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Cleavers

Photograph by: 
Peter Orchard

An abundant species found in hedgerows and scrubby places across Dorset.


 

 

  • Cleavers: espresso, late or cappuccino?

    Post date: Wednesday, 4 June, 2014 - 00:00

    There cannot be a hedgerow in Dorset that does not have cleavers (Galium aparine) amongst its wayside flowers. It is widespread in Dorset, in Britain, across Europe and in to Asia. It has colonised the Americas and Australasia and in the USA it is designated an obnoxious weed!

    I called it a wayside flower but the flowers are very small and many people may not even realise it has a bloom. It is better known as a vigorous green herbaceous plant that can probably hold its own with any other plant as a competitor as it can climb up between other vegetation. The flowers turn into small, prickly seeds or burrs that can cling to clothing and so easily attach to animal fur and birds feathers which is how it spreads itself. These clinging burrs earn it the country name of Sticky Willie although we knew this as goose-grass when I was young and apparently geese do like to eat it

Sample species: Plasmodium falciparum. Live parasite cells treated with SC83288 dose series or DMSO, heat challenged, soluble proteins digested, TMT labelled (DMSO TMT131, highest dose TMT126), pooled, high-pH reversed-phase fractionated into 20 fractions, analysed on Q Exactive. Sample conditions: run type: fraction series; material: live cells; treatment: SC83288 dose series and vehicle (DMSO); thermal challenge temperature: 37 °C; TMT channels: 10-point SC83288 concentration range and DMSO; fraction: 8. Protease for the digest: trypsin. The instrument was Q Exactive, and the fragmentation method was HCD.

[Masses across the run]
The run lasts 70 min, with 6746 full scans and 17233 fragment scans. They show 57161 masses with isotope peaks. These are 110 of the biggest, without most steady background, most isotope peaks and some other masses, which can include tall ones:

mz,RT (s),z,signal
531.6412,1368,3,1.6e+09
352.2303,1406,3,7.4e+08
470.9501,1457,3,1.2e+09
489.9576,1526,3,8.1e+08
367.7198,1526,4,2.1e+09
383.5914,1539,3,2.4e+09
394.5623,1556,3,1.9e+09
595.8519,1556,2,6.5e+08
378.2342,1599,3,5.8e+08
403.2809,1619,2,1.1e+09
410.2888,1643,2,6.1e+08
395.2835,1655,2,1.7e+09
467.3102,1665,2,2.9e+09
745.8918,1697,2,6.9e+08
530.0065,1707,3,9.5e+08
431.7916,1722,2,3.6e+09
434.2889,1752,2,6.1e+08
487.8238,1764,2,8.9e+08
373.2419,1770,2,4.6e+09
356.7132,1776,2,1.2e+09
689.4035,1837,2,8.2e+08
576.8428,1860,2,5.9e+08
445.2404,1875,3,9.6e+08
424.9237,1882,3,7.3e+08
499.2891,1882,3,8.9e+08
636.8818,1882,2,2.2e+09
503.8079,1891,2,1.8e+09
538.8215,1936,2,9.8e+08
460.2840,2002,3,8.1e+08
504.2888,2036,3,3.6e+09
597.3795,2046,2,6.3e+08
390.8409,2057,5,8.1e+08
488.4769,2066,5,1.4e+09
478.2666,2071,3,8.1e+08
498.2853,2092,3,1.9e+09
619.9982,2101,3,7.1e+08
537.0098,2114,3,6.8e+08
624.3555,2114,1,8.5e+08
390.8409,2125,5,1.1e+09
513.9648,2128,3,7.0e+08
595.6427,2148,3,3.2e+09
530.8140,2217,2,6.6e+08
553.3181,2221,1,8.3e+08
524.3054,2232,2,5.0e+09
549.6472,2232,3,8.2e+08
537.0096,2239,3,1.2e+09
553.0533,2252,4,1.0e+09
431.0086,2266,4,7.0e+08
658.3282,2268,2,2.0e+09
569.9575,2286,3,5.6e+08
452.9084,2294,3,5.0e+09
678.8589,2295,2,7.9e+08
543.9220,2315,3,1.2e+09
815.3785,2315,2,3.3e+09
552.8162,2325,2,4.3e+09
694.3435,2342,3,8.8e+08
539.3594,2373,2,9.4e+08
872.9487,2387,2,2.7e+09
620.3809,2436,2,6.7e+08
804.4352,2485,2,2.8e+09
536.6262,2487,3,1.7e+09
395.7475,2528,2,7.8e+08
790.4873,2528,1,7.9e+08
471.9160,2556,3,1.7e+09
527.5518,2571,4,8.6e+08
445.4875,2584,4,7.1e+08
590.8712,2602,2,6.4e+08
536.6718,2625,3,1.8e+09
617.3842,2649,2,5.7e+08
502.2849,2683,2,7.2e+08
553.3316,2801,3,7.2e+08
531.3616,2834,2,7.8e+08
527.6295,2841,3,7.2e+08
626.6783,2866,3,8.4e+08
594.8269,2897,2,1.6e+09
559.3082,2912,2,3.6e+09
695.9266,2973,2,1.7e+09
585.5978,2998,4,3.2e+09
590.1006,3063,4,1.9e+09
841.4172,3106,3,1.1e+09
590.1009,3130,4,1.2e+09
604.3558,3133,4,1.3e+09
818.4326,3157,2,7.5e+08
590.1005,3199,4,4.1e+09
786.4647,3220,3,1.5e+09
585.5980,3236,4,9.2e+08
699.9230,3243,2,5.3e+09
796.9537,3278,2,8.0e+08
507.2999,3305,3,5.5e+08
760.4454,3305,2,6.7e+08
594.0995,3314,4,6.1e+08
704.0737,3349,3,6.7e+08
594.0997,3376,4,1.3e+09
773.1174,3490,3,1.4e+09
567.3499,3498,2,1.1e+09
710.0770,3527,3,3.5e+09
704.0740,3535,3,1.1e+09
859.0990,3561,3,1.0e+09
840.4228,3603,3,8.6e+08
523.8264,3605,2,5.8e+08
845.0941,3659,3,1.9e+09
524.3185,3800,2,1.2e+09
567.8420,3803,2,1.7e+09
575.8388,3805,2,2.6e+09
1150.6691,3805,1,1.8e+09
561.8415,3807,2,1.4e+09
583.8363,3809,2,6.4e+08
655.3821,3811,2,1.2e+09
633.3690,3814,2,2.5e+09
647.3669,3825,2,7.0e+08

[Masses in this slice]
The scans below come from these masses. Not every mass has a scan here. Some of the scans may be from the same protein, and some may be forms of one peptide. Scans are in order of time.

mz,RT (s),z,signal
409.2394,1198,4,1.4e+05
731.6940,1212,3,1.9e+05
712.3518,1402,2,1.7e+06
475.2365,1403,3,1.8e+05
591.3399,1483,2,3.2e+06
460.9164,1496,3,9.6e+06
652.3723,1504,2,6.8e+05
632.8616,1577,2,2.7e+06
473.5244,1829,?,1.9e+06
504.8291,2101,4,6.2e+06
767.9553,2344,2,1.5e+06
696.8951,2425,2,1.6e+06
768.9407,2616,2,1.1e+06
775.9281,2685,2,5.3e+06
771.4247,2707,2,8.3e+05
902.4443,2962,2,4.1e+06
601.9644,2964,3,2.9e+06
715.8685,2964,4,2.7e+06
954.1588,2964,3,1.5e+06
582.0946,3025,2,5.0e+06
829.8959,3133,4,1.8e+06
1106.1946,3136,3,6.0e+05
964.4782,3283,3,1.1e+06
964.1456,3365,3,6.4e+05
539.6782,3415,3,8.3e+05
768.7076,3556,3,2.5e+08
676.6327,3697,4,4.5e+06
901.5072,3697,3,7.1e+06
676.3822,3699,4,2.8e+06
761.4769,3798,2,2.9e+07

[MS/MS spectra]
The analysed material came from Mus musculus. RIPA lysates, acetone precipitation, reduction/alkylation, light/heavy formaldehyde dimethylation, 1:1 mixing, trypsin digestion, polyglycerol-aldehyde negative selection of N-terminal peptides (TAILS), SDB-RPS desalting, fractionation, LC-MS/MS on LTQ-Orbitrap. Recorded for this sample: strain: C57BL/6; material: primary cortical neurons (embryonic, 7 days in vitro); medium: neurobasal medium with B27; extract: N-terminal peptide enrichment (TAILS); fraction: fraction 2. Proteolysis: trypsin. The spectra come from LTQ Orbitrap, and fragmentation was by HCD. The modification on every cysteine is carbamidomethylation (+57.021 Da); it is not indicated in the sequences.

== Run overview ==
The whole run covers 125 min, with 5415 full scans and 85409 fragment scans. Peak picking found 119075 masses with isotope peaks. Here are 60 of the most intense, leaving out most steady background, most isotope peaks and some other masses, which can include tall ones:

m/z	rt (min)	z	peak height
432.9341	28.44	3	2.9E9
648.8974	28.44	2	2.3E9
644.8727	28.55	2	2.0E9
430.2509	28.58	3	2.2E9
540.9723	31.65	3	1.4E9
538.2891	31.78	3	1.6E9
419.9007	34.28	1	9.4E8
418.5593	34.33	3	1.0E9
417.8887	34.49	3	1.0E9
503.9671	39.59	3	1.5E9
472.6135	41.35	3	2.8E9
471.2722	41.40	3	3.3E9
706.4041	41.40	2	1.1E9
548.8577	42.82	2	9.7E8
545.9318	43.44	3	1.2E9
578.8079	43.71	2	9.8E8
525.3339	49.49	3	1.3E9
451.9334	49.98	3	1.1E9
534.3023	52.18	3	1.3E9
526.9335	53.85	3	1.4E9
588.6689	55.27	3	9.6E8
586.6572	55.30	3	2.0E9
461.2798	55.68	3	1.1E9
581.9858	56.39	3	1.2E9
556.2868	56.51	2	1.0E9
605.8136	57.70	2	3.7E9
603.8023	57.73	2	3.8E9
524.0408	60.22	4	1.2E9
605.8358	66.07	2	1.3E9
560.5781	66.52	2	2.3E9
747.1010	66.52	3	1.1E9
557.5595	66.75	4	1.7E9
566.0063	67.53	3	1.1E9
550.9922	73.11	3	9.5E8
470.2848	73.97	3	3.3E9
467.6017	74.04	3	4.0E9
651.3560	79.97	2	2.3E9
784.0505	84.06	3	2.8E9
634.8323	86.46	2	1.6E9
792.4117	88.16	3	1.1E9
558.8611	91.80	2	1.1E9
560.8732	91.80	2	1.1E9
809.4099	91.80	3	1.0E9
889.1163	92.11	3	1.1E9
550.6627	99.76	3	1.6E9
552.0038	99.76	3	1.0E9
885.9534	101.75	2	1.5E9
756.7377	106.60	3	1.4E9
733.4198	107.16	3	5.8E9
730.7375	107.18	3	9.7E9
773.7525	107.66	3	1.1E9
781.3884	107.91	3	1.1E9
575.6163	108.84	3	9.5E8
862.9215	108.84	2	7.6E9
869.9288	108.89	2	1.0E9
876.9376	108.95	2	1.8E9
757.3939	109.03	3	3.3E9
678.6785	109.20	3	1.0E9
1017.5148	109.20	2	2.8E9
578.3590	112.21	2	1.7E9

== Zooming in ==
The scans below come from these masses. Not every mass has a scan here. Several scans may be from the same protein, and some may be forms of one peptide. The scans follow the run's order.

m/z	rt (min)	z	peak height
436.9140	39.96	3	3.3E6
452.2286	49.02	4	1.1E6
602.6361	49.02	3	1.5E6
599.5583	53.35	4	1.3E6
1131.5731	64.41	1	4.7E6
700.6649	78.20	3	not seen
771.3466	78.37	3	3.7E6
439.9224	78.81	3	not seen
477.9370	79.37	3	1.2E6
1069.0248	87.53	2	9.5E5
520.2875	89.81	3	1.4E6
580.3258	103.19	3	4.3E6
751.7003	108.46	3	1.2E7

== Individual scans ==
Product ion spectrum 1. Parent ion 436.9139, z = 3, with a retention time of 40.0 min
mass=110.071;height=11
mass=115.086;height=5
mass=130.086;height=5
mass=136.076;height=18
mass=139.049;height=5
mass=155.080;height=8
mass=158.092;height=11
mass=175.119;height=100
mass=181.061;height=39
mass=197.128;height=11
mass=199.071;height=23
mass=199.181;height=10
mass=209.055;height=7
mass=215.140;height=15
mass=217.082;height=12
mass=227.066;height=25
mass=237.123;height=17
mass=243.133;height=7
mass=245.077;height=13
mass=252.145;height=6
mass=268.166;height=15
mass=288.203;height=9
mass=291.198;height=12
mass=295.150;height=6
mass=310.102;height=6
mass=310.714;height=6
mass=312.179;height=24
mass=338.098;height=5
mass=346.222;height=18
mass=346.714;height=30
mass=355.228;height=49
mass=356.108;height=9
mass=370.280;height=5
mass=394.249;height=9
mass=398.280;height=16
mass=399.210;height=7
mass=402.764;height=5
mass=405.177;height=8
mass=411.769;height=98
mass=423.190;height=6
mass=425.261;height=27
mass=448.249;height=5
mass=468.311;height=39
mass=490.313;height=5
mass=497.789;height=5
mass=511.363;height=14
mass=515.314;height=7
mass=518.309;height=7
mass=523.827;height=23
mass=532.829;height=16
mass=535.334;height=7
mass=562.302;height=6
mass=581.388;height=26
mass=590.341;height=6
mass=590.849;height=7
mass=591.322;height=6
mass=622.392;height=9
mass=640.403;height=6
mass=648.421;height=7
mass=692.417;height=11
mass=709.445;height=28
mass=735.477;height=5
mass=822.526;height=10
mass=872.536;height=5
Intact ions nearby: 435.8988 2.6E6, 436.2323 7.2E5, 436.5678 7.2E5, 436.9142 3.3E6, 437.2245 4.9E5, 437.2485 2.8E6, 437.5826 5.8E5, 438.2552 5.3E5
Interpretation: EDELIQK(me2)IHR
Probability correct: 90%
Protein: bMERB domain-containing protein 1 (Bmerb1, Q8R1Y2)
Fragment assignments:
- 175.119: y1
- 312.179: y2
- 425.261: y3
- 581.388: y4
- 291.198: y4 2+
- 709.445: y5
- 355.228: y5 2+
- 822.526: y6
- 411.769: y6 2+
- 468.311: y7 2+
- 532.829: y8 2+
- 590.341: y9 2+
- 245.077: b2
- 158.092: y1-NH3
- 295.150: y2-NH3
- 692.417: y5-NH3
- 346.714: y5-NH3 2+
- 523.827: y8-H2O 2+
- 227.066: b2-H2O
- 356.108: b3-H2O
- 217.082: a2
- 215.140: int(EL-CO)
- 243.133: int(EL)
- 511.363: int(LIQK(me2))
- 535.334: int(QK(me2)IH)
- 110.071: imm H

For some people skin contact with this plant can cause a rash and yet the plant is supposedly edible. As long as they are gathered before the fruits appear the leaves can cooked and eaten as a vegetable but you should not attempt to eat it raw because of the multitude of hooks it possesses to enable it to climb.  Cleavers is in the same botanical family as coffee and apparently the 'fruits' of cleavers have often been dried, roasted and used as a coffee substitute because it contains less caffeine!


     

Common Name Cleavers
Alternative Name(s) Goose Grass
Scientific Name Galium aparine
Species Group Bedstraw Family Rubiaceae
Status
Interest Level
1
Visabile
Look for
Identification Notes
Primary Habitat
Family Bedstraw family - Rubiaceae
Status very common
Flower Colour Group White
Visible
  • 05 - May
  • 06 - June
  • 07 - July
  • 08 - August
  • 09 - September
Preferred Environment
Look for Tiny flowers on a large but straggly plant with 'hooked' stems and leaves
Additional Identification Notes
Similar Species

The records for this species have been organised into reports, charts, maps and photos. Click a pic below to see the detail:

Notebook Distribution Map Sites List Some Charts Some Photographs Recent Records Guidance Notes

To see related species click here: 

Bedstraw Family Rubiaceae